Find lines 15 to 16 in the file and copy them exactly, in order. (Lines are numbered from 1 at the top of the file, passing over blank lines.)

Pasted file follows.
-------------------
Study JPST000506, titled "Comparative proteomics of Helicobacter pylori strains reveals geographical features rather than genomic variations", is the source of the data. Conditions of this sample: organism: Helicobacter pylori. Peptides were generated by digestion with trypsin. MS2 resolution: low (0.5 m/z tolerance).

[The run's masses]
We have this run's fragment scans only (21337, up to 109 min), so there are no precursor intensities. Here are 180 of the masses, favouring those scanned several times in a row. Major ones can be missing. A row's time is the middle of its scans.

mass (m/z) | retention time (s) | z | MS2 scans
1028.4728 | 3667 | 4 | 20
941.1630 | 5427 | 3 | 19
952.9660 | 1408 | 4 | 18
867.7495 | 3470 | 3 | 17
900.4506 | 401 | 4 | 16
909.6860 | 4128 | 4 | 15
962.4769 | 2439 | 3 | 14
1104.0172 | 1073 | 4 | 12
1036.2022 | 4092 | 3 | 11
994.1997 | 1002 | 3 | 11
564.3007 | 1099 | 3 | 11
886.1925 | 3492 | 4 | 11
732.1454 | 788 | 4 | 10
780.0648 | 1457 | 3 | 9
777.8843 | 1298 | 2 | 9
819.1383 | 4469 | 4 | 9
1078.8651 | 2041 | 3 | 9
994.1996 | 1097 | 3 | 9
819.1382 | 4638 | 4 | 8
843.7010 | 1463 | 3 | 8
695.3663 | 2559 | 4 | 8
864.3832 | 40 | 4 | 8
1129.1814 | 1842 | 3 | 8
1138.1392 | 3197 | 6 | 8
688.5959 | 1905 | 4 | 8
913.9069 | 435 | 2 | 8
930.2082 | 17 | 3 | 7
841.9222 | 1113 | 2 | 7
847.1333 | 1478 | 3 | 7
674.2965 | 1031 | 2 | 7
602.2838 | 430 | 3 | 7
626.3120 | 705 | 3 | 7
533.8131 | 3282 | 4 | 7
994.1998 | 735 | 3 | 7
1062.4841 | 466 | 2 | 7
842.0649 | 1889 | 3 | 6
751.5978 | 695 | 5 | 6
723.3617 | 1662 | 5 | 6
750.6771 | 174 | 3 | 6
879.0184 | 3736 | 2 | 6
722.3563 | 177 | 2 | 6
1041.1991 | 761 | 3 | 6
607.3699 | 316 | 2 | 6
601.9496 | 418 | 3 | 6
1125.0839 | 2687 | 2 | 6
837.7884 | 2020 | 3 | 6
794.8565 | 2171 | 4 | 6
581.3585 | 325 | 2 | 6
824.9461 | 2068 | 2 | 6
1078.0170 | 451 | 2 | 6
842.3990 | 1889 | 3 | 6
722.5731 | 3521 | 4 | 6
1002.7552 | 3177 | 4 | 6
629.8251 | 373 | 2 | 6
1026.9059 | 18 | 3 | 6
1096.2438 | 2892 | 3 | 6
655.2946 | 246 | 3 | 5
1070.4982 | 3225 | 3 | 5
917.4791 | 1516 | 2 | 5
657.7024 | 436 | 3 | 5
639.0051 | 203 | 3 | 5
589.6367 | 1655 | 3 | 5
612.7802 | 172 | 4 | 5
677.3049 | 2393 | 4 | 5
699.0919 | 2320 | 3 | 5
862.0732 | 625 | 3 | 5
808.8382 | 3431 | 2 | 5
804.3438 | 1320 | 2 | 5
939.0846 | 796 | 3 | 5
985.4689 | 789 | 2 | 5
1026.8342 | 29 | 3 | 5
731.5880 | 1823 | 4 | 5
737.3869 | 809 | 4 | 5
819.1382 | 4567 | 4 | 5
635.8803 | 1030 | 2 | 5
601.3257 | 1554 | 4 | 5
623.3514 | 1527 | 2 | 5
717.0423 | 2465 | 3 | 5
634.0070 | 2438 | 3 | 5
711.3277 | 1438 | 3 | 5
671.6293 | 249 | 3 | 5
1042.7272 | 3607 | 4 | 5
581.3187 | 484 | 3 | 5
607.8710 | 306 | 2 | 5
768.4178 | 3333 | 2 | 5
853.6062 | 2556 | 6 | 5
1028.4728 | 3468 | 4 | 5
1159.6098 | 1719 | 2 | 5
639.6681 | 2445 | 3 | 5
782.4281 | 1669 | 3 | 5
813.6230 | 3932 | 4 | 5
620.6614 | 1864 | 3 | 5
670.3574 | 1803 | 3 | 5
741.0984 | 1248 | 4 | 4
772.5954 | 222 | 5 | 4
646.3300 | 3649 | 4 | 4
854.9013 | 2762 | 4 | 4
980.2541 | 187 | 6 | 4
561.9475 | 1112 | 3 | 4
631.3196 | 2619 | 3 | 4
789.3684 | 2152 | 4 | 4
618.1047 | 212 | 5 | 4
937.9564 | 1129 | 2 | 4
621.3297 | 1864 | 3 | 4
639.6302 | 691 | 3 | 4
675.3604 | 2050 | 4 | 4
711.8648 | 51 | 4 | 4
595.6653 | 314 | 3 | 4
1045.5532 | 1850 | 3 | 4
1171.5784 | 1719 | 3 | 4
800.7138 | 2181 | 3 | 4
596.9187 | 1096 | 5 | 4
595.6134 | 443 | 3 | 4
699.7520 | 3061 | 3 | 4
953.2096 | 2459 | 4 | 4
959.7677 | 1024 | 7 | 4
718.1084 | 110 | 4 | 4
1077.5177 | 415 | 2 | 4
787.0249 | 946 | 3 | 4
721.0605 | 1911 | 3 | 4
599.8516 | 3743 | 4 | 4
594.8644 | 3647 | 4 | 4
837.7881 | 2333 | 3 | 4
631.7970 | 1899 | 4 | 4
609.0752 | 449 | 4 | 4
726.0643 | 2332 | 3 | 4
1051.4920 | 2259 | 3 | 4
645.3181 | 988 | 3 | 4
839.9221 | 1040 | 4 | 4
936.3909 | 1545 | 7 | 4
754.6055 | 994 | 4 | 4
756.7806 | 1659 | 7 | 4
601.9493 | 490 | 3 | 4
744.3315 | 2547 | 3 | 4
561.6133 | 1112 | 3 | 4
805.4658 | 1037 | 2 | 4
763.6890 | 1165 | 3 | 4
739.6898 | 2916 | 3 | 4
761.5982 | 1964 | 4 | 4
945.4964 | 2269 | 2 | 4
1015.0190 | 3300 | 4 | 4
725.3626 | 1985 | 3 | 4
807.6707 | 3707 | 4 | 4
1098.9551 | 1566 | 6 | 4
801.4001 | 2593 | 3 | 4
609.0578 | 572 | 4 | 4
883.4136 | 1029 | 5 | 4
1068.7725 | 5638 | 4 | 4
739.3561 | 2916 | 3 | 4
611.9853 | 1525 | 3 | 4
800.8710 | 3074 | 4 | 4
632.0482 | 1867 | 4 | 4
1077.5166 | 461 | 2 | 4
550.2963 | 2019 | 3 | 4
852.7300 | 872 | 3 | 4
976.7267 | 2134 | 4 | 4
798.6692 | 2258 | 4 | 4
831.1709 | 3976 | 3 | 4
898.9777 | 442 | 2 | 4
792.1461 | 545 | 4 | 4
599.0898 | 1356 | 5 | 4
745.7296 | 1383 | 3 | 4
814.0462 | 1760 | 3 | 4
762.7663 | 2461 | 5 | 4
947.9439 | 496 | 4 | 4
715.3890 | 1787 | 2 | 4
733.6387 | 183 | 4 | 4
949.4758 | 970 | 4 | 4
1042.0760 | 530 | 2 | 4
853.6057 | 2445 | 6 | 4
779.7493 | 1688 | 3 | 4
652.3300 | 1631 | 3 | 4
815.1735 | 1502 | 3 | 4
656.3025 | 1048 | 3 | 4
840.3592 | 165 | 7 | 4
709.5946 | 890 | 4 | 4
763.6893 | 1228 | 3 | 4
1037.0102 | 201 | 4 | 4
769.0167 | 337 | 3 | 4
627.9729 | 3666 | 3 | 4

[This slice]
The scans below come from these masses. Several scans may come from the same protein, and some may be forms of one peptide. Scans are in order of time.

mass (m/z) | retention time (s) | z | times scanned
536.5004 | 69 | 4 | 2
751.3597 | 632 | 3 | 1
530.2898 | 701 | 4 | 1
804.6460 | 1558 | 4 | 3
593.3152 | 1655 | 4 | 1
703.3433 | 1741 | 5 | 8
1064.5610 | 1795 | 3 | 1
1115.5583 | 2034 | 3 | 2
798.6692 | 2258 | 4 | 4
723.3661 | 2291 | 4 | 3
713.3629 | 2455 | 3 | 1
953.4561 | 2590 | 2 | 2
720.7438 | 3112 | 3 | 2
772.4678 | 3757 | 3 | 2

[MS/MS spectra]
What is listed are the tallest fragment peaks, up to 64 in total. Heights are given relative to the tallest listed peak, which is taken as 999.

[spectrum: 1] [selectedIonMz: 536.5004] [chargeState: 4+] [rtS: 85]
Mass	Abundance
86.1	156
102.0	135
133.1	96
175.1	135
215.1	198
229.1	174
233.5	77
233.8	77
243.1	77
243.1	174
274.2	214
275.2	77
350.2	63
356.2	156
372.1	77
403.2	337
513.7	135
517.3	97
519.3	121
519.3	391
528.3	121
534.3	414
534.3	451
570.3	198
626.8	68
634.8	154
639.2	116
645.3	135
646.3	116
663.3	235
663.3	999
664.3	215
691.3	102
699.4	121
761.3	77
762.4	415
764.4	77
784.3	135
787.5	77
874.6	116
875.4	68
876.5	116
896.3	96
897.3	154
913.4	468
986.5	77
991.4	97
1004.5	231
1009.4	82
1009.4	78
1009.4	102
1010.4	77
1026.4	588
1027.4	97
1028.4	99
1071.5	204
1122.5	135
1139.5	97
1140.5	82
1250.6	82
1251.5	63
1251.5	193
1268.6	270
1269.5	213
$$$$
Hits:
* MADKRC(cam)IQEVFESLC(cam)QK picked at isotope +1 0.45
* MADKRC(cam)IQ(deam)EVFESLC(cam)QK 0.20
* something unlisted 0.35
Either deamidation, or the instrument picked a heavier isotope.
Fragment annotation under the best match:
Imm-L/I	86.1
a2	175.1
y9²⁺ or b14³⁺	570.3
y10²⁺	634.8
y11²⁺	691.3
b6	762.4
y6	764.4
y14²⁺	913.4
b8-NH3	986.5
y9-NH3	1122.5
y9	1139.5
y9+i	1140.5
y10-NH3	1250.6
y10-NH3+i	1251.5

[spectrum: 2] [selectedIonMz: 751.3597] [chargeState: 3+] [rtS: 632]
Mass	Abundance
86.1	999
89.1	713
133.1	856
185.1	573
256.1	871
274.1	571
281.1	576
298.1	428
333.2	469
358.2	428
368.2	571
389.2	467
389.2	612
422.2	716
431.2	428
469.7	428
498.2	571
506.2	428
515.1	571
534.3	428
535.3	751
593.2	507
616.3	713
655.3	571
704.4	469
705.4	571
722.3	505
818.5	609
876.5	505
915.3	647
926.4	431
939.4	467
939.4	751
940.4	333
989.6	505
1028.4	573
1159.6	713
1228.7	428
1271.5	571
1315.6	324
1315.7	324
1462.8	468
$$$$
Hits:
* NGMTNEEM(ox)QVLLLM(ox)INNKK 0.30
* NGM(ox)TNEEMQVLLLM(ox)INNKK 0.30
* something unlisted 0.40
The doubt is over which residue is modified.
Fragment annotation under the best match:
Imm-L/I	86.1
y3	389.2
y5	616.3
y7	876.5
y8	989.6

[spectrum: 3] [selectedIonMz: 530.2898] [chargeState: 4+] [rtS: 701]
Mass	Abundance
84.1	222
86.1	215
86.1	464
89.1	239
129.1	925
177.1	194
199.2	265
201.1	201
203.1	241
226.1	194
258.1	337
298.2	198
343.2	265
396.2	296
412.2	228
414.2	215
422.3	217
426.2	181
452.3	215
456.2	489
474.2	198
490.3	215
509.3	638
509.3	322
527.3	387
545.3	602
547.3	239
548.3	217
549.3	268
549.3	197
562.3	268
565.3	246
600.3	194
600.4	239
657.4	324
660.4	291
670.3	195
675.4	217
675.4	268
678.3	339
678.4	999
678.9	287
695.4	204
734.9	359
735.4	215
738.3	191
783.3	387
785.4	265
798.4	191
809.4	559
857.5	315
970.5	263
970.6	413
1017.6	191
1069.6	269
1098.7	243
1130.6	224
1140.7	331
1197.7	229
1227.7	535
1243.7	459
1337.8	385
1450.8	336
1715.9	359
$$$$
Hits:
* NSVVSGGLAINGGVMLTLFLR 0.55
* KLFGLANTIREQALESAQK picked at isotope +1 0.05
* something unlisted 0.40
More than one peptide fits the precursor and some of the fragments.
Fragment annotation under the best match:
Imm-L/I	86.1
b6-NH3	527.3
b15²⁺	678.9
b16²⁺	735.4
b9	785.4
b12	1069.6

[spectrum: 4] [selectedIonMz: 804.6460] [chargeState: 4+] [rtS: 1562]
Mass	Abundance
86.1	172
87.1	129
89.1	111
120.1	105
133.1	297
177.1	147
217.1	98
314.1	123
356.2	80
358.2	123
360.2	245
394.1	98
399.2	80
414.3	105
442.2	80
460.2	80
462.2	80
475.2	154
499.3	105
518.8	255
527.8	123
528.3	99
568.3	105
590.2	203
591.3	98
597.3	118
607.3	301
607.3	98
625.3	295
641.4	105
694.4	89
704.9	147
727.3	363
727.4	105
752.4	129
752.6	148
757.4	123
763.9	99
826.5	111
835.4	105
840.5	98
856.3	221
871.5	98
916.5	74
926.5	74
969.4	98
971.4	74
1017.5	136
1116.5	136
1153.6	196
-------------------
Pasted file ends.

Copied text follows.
564.3007 | 1099 | 3 | 11
886.1925 | 3492 | 4 | 11